One More Swim
As the sad man donned his mask and snorkel and waded into the water, he thought:
I’m lucky to be here.
How many places are there, he wondered, where you can drive 2 minutes from your house and find such a sandy freshwater beach to swim in? Those poor bastards in Toronto drive hours in bumper-to-bumper traffic to experience this. And here he was, doing it on a weekday, after work.
Because this was the type of special place where you could do that kind of thing.
Where you could catch your fish for supper any time you felt like it.
Where there was an infinite network of back-roads leading to hidden lakes just waiting for your canoe.
Where you could pick wild berries and eat them until you got the shits.
Where the housing was cheap, where there were no traffic jams, where you didn’t have to lock any doors.
Where bears would poop in your back yard.
These were all things the man dearly loved.
It had taken him years to find this place.
But he was here, and he was grateful.
Yet he was still sad.
Because living here came with a huge price.
It meant working for The Factory.
That god-damned dysfunctional Factory.
Because that was the type of toxic place where grown men were treated like children by resentful bean-counters.
Where office Christmas parties required you to take personal time off to attend.
Where countless of millions were wasted on boondoggles, yet you could get disciplined because your timesheet was a day late.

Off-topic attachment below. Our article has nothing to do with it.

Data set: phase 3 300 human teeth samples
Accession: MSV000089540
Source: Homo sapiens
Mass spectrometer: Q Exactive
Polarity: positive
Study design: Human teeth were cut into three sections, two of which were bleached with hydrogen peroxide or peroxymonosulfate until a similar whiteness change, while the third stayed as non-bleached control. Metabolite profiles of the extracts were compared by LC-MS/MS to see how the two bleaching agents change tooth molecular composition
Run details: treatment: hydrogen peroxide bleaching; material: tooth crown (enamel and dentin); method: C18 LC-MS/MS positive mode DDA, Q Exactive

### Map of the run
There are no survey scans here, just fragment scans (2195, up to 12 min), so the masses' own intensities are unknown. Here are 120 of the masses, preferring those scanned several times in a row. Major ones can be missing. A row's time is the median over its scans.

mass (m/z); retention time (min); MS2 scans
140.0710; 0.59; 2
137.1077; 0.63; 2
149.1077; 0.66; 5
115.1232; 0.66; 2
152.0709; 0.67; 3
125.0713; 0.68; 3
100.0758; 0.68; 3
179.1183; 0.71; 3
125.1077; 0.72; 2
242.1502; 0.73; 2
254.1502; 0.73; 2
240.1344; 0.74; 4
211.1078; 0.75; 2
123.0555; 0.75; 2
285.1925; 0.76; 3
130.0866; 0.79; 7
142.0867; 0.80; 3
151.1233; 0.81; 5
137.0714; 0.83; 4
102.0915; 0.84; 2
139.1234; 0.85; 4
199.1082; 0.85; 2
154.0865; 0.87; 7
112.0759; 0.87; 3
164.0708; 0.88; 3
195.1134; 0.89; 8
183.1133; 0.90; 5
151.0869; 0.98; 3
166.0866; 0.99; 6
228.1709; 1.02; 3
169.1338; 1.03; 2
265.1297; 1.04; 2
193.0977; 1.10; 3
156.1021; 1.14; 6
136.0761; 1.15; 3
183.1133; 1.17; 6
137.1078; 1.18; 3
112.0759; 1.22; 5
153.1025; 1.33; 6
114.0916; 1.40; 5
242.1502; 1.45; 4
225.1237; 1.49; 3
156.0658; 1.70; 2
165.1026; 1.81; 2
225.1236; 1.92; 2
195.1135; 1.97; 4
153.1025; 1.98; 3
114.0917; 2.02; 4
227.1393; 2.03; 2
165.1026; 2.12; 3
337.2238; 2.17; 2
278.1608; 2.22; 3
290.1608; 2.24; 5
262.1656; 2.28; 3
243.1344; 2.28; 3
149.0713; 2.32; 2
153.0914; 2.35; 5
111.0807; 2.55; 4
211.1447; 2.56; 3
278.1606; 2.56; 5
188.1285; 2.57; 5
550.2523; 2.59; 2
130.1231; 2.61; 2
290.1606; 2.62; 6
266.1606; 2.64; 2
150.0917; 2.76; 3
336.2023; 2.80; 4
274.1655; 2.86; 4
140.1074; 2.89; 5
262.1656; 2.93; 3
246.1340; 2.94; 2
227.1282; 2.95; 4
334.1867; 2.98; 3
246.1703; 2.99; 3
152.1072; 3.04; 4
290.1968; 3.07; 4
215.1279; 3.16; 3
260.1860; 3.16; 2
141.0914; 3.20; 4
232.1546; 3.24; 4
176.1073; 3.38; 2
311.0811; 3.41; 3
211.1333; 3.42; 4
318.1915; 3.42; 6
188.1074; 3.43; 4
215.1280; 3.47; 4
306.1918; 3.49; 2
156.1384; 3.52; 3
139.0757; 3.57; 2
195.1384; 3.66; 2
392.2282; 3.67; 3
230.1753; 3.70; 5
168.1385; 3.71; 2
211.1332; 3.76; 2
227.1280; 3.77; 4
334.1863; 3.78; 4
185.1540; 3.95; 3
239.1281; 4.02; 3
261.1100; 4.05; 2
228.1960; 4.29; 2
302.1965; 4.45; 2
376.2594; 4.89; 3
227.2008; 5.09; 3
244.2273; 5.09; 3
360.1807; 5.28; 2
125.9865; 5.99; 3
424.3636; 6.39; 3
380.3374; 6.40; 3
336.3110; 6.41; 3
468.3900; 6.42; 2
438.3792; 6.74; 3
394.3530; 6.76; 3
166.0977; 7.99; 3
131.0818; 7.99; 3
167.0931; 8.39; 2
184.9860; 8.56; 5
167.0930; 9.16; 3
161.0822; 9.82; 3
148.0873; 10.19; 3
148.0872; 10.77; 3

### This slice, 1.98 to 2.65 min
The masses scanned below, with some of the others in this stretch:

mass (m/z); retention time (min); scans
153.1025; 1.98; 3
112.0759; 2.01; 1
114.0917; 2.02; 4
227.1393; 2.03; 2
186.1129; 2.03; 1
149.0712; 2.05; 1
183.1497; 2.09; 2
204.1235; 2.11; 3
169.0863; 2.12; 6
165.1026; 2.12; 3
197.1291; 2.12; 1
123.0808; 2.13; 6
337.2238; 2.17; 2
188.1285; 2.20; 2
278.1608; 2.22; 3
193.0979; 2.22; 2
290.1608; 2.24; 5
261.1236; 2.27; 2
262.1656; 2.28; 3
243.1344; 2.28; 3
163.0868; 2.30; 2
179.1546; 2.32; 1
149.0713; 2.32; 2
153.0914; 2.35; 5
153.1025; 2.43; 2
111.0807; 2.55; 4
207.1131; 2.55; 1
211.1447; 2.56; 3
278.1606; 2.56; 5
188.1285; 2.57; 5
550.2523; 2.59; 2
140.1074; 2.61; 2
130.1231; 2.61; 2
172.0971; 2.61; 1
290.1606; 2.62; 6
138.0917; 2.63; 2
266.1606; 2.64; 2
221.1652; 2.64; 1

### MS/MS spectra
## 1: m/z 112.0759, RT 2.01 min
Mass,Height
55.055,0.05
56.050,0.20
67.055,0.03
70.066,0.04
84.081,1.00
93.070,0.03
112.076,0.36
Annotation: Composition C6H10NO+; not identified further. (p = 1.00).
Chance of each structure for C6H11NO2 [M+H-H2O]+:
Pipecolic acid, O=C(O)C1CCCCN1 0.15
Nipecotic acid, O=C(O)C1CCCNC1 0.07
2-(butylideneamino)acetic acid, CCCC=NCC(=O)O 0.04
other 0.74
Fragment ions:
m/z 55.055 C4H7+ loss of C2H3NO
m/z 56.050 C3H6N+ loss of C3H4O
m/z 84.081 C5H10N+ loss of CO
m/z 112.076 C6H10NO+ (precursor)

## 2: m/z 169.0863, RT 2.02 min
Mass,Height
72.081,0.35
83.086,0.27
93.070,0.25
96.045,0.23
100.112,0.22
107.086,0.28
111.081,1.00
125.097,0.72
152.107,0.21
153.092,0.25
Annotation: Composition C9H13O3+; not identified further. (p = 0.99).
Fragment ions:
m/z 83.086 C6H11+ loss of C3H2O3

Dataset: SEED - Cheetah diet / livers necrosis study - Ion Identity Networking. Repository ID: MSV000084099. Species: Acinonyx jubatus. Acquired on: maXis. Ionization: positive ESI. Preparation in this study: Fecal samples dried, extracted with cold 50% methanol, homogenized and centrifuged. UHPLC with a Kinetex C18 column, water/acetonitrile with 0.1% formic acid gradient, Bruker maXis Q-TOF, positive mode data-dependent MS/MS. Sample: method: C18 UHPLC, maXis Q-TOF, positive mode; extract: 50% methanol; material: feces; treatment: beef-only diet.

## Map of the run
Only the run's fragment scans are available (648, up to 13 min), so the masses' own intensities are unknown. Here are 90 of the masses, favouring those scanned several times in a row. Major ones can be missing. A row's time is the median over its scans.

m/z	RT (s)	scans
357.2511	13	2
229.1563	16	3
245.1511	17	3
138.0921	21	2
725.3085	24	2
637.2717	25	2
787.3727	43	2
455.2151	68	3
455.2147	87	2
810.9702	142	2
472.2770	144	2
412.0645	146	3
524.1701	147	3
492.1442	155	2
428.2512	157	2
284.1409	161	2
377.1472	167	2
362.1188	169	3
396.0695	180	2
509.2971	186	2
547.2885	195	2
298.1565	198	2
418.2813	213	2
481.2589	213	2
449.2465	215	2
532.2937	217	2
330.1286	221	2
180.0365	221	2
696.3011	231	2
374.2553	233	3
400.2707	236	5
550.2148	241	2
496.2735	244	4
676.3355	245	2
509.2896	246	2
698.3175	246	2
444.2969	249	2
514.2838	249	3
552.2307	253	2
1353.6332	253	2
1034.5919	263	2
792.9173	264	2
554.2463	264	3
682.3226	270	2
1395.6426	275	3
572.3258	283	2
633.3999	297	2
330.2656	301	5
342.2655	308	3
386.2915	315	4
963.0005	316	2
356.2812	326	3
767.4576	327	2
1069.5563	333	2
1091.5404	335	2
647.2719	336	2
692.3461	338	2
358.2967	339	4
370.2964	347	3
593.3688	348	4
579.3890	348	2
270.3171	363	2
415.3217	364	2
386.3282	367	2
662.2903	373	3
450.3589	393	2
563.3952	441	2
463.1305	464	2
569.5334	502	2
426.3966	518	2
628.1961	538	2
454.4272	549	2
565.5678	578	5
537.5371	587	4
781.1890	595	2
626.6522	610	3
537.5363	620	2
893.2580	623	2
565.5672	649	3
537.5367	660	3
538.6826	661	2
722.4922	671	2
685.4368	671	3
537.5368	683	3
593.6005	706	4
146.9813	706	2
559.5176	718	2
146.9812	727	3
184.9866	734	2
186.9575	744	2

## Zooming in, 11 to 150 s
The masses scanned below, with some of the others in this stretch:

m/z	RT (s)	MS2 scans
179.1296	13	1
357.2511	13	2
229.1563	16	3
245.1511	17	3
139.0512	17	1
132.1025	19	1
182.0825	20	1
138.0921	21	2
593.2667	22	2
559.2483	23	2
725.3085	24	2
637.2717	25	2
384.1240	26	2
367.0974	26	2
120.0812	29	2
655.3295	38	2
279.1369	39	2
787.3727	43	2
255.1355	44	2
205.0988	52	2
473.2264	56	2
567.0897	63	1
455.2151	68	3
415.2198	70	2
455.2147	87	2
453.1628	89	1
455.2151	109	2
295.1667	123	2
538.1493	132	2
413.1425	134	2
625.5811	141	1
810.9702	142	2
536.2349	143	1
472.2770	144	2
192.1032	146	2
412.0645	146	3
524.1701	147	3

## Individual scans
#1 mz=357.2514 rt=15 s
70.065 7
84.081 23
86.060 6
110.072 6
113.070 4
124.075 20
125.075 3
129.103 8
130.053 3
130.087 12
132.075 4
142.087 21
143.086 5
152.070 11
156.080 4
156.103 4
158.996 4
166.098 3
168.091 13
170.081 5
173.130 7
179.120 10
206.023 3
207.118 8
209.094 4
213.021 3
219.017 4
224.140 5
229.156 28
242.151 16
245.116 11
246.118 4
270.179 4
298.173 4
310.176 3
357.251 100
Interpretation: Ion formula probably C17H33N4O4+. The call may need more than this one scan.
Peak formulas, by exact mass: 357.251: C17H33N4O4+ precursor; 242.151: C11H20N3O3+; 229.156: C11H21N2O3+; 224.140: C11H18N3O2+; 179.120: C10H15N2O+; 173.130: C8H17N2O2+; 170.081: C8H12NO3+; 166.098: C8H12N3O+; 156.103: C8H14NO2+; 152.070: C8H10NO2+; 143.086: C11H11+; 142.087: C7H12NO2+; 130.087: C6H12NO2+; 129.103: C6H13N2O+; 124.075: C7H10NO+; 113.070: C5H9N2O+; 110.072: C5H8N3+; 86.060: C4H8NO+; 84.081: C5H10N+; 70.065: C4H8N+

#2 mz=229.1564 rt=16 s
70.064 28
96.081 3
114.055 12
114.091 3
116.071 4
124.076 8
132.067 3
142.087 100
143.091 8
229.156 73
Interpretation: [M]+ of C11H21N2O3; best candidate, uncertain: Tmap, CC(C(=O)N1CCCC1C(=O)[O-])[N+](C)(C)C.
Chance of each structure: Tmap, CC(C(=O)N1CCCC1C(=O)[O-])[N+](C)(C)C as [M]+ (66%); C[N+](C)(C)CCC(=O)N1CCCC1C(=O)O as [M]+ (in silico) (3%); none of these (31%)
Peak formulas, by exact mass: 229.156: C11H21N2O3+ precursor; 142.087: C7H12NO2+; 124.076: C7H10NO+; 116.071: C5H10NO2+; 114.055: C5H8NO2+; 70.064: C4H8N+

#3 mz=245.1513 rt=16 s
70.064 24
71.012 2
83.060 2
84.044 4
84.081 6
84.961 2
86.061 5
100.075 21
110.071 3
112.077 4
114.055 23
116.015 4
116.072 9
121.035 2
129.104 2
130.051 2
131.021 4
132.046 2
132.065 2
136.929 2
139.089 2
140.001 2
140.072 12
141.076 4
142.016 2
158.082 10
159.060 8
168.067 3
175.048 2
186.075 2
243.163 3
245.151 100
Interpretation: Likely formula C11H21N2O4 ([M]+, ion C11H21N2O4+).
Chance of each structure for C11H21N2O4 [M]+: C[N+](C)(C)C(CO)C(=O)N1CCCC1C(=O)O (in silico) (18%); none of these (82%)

Where you could be reprimanded, criticized and bullied for months on end, until you almost started to doubt your own worth as a human being.
And then they’d congratulate you with a successful annual performance review and a promotion.
And a few weeks later, the head games would start again, and you’d be harassed again and almost threatened with dismissal.
That was the type of place that would force you awake at night with a queasy stomach, and make you wonder how much longer you could take it.
This is why the man was sad.
Because he realized: It’s not worth it.
His lakes. His fishing. His canoe. His trees.
His bears that pooped in his back yard.
It’s not worth it.
He looked at the shimmering sunlight dancing off the pristine water. He looked at the rolling hills of unspoiled wilderness. And it was a bittersweet moment.
Because he knew he had to leave.
For the sake of his sanity, for his well-being, for his soul….he knew he had to leave.
And already, he was starting to grieve.
How many more times will I actually visit this beach? he wondered.
Who knows? Nothing in life is a given, as his Mom often said.
He put on his mask, took a deep breath, and plunged into the cool dark forgiving water.
At least for one more swim…